Continuing with the discussion of memory on Windows, another one of my posts on the OTN forums mentioned the following:

The Standard Edition of 64 bit Windows 2003/2008 Server is artifically limited to 32GB in a flat memory model. The Enterprise Edition of 64 bit Windows 2003/2008 Server supports more memory than you can physically connect to the server’s motherboard. 64 bit Oracle Database Standard Edition One and greater is able to take advantage all of the memory in the server that is provided within the flat memory model without any special configuration – other than enabling large page support to decrease the overhead of managing a lot of memory.

The problem that you are encountering with 32 bit Windows is a limitation of 32 bit software – it can only address 2^32 GB of memory – that is 4GB. To access more than 4GB, a memory region is set aside to act as a translation window to peek into the upper memory region which can contain only the Oracle buffer cache. Articles on Metalink describe how this works. The 64 bit flat memory model does not have this limitation. With 64GB in the server [on a 64 bit operating system], you could specify a 32GB SGA_TARGET and 20GB PGA_AGGREGATE_TARGET, if you so desire.

Incidentally, the desktop 64 bit Windows operating systems do not impose the 32GB limit like the 64 bit Standard Edition of the server operating systems.

If you have run Oracle Database Database 10.1 or higher on Windows you might have seen a warning in Enterprise Manager stating that significant virtual memory paging is happening in the server.  There have been several threads on the OTN and other forums that mentioned this particular error message.  One of the threads that I participated in that is found on the OTN forums mentioned the following and included a link to one of my Usenet posts on the same topic:

The message may be a false alarm – even checking task manager on Windows 2003 may be misleading. On Windows 2003, the “PF Usage” statistic in task manager is not page file usage, but instead total virtual memory usage, which includes RAM and page file. Oracle Enterprise Manager, I believe, is showing the “PF Usage” statistic, and is making the assumption that this is page file usage.
For additional analysis see the discussion in this link:

If I recall correctly, enabling large page support on Windows causes an incorrect amount of memory to be reported in Task Manager and by the TASKLIST command executed at the Windows command line.  However, enabling large page support may reduce kernel (system) mode CPU usage and the amount of memory needed for managing memory, so it might make sense to enable large page support.  I described the process in an OTN thread a couple of years ago:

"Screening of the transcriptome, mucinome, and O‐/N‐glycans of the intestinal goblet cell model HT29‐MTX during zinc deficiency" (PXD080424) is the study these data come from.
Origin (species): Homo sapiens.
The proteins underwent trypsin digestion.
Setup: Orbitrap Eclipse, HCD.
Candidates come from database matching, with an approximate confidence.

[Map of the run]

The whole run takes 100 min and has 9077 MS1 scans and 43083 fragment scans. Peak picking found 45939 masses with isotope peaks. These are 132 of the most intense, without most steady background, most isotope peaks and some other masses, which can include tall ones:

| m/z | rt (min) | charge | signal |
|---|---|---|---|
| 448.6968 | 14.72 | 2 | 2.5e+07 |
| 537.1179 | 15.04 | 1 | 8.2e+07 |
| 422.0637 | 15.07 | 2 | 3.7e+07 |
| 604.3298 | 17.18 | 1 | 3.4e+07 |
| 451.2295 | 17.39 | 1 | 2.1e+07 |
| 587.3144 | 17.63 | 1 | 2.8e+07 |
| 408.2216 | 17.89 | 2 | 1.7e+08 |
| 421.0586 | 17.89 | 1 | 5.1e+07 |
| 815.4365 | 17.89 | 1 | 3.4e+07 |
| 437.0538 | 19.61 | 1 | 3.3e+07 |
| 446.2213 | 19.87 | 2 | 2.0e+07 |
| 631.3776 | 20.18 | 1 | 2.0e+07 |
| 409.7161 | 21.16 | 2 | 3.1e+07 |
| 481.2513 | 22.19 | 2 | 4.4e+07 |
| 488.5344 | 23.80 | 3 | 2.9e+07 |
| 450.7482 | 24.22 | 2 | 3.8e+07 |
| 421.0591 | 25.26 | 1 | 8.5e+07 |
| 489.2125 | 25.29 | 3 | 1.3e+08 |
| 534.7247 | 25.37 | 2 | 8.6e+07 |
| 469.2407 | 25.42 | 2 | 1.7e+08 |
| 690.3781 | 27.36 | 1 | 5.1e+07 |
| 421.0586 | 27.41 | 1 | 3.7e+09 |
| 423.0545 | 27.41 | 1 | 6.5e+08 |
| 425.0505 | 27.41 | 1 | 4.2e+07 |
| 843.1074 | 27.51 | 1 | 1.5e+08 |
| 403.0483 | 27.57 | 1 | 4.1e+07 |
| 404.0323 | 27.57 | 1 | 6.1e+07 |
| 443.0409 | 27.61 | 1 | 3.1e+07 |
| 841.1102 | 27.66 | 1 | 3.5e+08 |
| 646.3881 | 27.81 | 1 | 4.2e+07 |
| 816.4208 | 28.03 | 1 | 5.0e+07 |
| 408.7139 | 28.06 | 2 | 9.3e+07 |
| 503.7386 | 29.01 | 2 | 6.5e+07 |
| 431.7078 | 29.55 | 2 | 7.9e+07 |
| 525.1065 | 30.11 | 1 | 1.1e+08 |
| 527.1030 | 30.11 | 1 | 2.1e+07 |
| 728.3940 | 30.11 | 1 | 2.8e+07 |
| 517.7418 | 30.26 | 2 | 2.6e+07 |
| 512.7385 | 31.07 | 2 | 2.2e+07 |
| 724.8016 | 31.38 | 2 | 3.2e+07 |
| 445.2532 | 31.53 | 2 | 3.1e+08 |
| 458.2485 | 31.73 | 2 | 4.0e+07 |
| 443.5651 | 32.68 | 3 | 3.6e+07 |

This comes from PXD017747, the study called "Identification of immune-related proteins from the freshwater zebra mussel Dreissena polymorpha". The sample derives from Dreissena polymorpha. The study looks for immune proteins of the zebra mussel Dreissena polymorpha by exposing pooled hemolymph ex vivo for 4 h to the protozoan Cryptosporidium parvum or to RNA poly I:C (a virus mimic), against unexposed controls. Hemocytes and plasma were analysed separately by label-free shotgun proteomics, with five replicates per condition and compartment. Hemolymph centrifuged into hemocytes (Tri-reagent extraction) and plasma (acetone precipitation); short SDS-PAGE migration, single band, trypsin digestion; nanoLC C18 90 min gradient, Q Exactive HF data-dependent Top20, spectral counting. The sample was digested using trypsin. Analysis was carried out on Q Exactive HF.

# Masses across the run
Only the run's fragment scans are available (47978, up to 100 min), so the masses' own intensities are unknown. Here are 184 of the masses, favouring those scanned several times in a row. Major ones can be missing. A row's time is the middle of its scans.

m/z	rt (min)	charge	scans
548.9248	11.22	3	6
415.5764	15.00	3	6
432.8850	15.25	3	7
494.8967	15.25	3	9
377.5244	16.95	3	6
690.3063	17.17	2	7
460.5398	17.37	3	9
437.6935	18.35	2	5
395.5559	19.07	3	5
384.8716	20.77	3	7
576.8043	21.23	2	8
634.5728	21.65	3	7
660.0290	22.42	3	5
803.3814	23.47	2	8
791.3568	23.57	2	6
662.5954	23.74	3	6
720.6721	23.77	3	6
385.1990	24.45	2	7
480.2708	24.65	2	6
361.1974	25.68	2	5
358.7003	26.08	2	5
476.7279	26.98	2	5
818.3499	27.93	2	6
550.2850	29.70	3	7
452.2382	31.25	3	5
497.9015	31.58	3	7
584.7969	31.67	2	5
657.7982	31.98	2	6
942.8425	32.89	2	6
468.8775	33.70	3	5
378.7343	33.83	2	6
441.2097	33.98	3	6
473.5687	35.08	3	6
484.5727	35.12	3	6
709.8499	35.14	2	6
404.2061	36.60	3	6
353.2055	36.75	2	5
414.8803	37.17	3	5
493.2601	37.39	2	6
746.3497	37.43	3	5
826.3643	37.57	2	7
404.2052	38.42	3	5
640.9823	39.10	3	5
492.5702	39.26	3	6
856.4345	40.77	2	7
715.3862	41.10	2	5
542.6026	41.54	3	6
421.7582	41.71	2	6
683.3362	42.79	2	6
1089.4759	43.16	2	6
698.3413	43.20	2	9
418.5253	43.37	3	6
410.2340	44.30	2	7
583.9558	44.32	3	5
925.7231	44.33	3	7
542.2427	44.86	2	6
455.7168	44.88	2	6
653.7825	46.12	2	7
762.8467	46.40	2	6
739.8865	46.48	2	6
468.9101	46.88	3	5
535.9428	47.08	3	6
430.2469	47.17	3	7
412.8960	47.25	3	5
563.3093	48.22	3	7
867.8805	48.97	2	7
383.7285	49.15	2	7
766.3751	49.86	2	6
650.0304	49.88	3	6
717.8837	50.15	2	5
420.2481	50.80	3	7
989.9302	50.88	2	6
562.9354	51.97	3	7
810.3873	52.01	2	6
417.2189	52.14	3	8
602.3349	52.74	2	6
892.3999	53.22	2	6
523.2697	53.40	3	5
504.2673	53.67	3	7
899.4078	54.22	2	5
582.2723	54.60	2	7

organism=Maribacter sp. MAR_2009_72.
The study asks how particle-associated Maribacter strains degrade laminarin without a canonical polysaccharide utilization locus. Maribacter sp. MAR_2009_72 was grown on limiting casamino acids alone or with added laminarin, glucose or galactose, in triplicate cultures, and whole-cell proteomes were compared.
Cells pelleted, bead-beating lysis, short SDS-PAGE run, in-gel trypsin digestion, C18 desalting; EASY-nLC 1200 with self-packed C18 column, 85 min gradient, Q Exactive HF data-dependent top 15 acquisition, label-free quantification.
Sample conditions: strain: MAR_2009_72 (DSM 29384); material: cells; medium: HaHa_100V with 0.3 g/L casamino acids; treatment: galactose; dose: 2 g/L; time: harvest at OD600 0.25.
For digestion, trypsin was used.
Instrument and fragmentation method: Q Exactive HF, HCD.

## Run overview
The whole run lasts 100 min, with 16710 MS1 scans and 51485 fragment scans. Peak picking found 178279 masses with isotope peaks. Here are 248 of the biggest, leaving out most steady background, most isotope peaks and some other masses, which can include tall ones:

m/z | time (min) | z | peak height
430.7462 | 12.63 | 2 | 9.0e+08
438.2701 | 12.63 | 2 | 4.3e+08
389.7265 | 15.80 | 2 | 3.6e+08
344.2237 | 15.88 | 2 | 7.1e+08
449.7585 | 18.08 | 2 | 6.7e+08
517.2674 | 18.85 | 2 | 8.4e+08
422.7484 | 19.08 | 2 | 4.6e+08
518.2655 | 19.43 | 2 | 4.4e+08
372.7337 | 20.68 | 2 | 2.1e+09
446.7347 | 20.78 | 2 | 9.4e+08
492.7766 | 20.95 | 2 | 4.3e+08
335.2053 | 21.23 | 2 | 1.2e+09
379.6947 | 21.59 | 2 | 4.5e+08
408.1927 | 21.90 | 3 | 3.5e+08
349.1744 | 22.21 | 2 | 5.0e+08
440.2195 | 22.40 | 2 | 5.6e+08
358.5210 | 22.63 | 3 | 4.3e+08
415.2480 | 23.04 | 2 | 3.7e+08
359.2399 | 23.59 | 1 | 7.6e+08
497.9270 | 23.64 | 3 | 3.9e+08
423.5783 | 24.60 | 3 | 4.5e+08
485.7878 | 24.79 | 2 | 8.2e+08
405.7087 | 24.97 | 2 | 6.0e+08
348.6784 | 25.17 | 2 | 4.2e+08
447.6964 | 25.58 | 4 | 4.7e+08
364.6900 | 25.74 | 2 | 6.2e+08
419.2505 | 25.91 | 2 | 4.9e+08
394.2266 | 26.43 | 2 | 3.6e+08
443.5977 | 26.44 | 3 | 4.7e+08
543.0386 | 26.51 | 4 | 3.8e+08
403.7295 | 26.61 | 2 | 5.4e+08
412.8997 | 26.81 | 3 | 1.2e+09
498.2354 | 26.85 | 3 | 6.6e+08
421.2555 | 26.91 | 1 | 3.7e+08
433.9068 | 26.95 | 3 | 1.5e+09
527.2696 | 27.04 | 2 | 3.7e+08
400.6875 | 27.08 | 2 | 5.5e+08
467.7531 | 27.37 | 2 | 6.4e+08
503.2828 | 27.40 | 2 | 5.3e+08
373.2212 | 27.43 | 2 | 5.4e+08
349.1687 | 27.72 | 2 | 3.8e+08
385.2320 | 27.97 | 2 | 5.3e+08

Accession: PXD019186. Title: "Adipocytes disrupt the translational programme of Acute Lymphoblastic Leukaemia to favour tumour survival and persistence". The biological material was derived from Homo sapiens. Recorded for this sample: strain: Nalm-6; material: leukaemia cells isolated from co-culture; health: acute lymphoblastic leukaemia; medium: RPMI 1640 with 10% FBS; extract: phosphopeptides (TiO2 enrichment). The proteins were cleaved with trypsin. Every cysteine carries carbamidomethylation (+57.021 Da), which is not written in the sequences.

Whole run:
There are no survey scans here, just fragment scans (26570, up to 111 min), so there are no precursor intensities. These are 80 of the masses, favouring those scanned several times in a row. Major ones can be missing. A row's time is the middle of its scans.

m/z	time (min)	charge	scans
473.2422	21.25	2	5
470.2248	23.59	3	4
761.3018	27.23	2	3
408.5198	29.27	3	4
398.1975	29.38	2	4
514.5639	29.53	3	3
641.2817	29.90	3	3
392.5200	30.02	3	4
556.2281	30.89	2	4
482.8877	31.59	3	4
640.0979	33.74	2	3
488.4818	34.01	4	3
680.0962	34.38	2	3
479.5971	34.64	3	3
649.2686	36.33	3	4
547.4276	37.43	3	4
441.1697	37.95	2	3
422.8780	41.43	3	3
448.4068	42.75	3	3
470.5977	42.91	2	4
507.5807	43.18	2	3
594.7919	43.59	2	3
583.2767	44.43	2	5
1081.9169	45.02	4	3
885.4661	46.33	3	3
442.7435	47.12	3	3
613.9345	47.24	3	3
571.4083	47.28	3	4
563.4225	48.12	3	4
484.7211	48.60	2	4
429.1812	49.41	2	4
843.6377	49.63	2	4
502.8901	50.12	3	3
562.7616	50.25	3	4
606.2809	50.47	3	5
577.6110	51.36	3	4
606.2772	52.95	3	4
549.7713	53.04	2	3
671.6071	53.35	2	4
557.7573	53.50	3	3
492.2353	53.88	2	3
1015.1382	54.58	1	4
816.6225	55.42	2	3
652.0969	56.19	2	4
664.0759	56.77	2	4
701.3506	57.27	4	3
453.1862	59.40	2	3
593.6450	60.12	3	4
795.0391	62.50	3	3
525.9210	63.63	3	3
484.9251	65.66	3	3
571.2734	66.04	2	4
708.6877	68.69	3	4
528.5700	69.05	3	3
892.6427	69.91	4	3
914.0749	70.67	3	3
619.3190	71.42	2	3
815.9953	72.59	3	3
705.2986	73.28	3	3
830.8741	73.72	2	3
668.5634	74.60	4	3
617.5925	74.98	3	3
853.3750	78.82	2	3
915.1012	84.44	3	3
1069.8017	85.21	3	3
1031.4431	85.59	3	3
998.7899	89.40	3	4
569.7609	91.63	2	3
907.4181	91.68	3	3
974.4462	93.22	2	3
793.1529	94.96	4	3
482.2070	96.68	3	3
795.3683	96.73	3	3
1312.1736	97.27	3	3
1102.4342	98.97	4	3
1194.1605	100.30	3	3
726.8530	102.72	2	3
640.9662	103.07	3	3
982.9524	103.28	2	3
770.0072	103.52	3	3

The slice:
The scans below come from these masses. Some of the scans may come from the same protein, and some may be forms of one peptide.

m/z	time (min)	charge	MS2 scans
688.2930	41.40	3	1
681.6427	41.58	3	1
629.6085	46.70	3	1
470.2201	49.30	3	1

Below are the steps that I used to enable large page support for 64 bit Windows.
Set up for Large Page Support (cannot use LOCK_SGA in init.ora/spfile):

  1. Choose Start > Settings > Control Panel
  2. Double-click Administrative Tools.
  3. Double-click Local Security Policy.
  4. Expand Local Policies and select User Rights Assignment.
  5. Select Lock pages in memory and choose Action > Security…
  6. Click Add…
  7. Select the username that was used to install Oracle and the ora_dba group from the Name list.
  8. Click Add.
  9. Click OK to close the Select Users or Groups dialog.
  10. Click OK to close the Local Security Policy Setting dialog.
  11. Open Regedit
  12. Navigate to:
  13. Create a registry key (REG_SZ) named ORA_LPENABLE and set the value to 1
  14. Reboot the server.

Tuning Windows for Oracle… I might have replied to a couple of forum threads over the years in this topic.  One of those threads is this one, where I unfortunately had to correct a couple of suggestions that were quoted from another resource (just another reason why one should not blindly copy the work of others).

A couple notes about the above setting suggestions:

  • I believe that you will find that NtfsDisable8dot3NameCreation is already set to 1 on 64 bit Windows server operating systems. The reasoning is that only 16 bit programs need the 8.3 names, and 64 bit Windows cannot run 16 bit applications.
  • LargeSystemCache = 1 – this does not look correct, see:

I suggest taking a look at the following document: (edit Feb 22, 2011: note that the preceding link is for Windows 2003, use this link for the Windows 2008 version of the document)
Do not follow the directions related to TcpAckFrequency in the above document [think 45 minutes to transfer a file over a gigabit connection when the transfer should have completed in three to four seconds].

A couple other documents which you might find helpful (pick the version specific for your release of Oracle): (edit: the documentation site appears to be down at the moment, this link applies to Oracle Database and Windows server operating systems and will be accessible when the documenation site comes back online – in the mean time the Google cache version)

Tuning, of course, leads to questions, “Is Oracle Slower on Windows than on Linux”  as asked in another OTN thread.  I provided a couple of comments in that thread, with the following as the most relevant to this blog article: